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The effect of type of concentrate and level of concentrate feeding on milk production

  • C. S. Mayne (a1) and F. J. Gordon (a1)

Abstract

Twenty-four British Friesian dairy cows in early lactation were used in a change-over design experiment with three periods, each of 4 weeks duration. The aim of the experiment was to assess the effects of both the type of concentrate and the level of concentrate supplementation on the utilization of grass silage for milk production. Four treatments consisted of offering 10 kg/day of either a barley (10B) or a sugar beet pulp-based concentrate (10S), each concentrate being offered at two crude protein concentrations of 175 (low) and 245 (high) g/kg dry matter. In a further two treatments the barley-based concentrates containing the low and high protein concentrations were offered at 7 kg/day (7B). All concentrates were offered in addition to the cows having ad libitum access to grass silage containing a dry-matter concentration of 213 g/kg and a digestible organic matter concentration of 668 g/kg dry matter.

Silage dry-matter intakes (kg/day) for cows given the low- and high-protein concentrates respectively were: 9·06 and 9·28 for the 7B treatments; 8·21 and 8·33 for the 10B treatments; and 8·04 and 7·97 for the 10S treatments (pooled s.e. 0·11). Fat-corrected milk yields for cows given the low- and high-protein concentrates respectively were: 24·0 and 24·1 for the 7B treatments; 25·9 and 27·0 for the 10B treatments; and 25·7 and 26·2 for the 10S treatments (pooled s.e. 0·57).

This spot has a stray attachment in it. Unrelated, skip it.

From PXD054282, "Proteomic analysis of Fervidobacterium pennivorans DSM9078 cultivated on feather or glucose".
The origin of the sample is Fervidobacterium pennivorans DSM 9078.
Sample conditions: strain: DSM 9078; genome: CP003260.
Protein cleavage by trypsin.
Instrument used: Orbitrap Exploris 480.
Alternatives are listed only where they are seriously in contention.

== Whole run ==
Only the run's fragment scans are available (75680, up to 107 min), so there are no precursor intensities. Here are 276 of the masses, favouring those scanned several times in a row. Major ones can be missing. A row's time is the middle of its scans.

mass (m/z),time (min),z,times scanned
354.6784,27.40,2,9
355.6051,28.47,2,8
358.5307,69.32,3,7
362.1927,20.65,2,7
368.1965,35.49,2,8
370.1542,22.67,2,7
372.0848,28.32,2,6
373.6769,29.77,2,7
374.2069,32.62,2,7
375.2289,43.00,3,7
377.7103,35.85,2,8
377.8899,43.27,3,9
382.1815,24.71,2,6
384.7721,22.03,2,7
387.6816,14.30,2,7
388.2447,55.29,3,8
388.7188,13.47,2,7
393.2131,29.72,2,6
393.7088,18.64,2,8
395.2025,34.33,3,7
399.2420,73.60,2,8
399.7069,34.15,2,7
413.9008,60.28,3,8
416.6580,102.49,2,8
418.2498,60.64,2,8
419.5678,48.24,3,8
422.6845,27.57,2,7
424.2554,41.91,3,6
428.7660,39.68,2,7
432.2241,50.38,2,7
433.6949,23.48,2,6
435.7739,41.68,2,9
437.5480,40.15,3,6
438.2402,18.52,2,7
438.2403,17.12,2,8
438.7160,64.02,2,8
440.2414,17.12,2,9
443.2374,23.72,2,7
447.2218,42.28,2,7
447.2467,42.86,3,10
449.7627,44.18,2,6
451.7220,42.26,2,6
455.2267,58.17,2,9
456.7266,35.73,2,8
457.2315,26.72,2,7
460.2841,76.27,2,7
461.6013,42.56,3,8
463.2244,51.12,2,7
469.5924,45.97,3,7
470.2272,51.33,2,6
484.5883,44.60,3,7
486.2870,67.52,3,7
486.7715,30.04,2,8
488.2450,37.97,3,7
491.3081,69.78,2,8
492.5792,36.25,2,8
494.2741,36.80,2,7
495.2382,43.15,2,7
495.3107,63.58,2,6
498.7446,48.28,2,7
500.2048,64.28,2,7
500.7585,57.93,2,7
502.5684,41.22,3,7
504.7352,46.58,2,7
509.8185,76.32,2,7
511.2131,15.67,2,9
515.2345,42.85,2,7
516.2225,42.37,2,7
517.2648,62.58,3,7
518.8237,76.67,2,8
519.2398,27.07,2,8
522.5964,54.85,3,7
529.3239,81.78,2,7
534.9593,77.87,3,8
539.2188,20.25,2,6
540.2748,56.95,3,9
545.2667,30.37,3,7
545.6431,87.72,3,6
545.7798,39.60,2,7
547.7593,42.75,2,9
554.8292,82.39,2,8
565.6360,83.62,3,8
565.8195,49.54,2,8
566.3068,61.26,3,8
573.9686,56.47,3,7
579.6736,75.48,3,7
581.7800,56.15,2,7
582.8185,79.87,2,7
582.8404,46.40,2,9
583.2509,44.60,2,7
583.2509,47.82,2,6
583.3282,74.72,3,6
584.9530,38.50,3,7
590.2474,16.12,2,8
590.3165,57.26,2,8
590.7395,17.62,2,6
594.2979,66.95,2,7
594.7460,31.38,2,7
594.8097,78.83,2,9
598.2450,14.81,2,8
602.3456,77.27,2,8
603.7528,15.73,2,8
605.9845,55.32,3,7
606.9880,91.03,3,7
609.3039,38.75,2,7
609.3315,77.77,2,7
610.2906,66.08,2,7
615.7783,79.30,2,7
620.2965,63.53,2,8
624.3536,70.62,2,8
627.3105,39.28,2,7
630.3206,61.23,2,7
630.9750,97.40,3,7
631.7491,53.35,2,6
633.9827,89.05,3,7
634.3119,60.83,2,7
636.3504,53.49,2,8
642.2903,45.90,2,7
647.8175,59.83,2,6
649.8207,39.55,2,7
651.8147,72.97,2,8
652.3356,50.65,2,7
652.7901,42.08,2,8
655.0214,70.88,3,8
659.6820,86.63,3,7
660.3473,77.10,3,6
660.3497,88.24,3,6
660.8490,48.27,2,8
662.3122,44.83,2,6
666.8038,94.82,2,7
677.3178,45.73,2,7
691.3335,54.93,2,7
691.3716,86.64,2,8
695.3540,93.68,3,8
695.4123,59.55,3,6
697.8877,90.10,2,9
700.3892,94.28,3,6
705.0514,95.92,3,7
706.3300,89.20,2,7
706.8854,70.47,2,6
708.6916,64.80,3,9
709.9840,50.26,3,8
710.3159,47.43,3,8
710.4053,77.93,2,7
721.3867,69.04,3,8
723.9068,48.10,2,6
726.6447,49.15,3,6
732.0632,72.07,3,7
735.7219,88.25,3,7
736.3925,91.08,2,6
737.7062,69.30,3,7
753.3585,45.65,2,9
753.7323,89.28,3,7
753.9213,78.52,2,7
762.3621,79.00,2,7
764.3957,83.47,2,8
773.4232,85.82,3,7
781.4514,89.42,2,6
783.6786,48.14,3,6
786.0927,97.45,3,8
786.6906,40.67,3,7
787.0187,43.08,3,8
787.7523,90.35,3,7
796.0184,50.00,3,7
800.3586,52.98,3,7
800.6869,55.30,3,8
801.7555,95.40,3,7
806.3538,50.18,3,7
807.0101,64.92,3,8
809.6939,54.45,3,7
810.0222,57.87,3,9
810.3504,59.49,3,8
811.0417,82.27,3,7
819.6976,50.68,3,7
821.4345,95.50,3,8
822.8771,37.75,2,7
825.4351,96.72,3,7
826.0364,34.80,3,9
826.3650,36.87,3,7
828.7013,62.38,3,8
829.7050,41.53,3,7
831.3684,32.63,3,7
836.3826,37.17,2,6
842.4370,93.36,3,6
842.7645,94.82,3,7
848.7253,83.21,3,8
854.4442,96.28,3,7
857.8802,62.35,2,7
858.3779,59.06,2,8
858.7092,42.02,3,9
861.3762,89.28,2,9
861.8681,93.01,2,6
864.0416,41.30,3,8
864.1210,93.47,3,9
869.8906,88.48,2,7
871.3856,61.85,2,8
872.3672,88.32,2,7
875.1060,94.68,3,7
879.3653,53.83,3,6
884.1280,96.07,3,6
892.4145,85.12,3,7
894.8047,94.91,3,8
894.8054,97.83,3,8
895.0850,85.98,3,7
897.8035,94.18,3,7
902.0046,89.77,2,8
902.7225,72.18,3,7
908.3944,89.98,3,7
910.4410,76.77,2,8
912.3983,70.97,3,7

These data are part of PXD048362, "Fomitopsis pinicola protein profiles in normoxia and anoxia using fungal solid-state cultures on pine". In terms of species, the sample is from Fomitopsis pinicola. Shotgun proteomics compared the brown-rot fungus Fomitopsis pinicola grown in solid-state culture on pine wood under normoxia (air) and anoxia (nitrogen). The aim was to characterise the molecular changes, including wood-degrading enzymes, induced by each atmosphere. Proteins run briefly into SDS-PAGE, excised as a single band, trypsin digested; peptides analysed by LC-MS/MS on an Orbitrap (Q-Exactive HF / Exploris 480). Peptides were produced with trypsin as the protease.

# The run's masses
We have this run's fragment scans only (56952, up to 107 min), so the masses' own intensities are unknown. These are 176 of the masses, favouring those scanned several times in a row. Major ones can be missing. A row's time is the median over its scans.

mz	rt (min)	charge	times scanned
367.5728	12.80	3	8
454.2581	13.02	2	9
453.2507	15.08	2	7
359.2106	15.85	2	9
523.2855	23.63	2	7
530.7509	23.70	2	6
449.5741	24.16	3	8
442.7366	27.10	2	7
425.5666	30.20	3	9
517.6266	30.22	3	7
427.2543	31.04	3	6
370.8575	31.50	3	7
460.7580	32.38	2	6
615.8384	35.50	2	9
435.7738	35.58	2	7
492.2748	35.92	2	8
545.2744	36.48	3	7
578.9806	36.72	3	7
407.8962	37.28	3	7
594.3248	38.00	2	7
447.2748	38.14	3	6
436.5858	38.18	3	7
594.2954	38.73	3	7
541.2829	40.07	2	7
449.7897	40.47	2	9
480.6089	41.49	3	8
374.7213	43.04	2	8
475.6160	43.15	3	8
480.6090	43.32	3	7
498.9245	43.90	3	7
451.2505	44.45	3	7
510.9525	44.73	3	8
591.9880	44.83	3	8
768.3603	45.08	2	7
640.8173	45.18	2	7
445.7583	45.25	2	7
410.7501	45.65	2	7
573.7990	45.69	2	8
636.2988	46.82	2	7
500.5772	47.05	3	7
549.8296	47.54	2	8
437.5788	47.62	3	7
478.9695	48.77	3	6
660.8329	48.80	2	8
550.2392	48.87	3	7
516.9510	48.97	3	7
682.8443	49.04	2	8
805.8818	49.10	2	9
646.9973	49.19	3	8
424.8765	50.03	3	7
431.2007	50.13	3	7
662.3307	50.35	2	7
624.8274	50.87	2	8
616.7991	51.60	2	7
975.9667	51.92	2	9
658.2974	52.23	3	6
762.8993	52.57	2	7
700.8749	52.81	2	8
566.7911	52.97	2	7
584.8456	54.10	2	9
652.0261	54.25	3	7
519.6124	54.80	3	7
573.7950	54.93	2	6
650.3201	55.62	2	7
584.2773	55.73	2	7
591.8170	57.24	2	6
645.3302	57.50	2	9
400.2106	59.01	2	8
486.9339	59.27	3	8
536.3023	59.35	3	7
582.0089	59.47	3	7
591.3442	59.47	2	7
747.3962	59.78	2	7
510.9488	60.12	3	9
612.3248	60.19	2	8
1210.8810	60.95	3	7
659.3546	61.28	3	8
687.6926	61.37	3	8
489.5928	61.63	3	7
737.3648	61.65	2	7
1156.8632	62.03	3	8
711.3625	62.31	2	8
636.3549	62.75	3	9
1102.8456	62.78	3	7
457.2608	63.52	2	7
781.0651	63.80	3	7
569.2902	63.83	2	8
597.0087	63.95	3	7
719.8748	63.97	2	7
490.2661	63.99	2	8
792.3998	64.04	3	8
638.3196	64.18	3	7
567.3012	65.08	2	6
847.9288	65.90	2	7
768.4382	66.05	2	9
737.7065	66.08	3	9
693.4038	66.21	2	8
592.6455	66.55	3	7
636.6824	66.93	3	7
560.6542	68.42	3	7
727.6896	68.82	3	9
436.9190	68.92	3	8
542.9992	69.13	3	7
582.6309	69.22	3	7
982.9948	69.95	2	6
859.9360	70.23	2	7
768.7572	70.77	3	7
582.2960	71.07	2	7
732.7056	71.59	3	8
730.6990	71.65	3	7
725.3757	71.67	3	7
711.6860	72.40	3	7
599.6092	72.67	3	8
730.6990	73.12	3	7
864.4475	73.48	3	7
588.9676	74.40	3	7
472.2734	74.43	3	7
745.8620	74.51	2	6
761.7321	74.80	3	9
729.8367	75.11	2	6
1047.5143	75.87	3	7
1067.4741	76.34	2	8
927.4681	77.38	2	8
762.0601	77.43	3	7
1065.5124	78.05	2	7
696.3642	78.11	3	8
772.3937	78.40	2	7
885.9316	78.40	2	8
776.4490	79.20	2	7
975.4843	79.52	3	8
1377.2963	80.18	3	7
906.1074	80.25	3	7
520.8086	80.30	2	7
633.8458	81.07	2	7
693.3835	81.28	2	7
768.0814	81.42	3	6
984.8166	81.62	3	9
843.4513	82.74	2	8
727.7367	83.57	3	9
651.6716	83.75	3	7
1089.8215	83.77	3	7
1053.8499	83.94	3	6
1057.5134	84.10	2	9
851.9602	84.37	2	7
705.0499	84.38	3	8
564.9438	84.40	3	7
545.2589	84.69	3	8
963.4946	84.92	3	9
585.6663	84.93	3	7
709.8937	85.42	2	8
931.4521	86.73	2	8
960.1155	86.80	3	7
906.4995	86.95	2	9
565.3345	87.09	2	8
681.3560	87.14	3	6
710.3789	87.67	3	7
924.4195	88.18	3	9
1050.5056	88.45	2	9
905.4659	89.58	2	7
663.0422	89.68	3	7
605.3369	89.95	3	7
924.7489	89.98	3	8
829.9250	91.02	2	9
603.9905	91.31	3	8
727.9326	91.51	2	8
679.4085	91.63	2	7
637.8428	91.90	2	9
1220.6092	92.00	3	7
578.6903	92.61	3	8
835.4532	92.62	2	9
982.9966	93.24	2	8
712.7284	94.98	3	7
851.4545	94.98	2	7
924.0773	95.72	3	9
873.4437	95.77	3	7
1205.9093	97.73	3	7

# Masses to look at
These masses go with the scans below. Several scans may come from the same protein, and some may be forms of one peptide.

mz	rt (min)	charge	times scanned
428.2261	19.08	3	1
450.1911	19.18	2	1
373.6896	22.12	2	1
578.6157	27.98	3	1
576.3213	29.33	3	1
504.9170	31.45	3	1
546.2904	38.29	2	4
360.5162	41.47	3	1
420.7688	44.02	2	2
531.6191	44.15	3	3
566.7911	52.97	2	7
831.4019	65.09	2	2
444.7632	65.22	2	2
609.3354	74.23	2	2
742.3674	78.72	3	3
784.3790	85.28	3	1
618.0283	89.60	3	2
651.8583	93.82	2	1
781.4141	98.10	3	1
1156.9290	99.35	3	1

The higher level of concentrate feeding significantly increased milk yield (P < 0·001) whereas neither energy source nor protein concentration in the concentrates had a significant effect on milk yield (P > 0·05). There was a trend towards a greater response to increased protein concentration at the higher level of feeding.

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References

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The effect of type of concentrate and level of concentrate feeding on milk production

  • C. S. Mayne (a1) and F. J. Gordon (a1)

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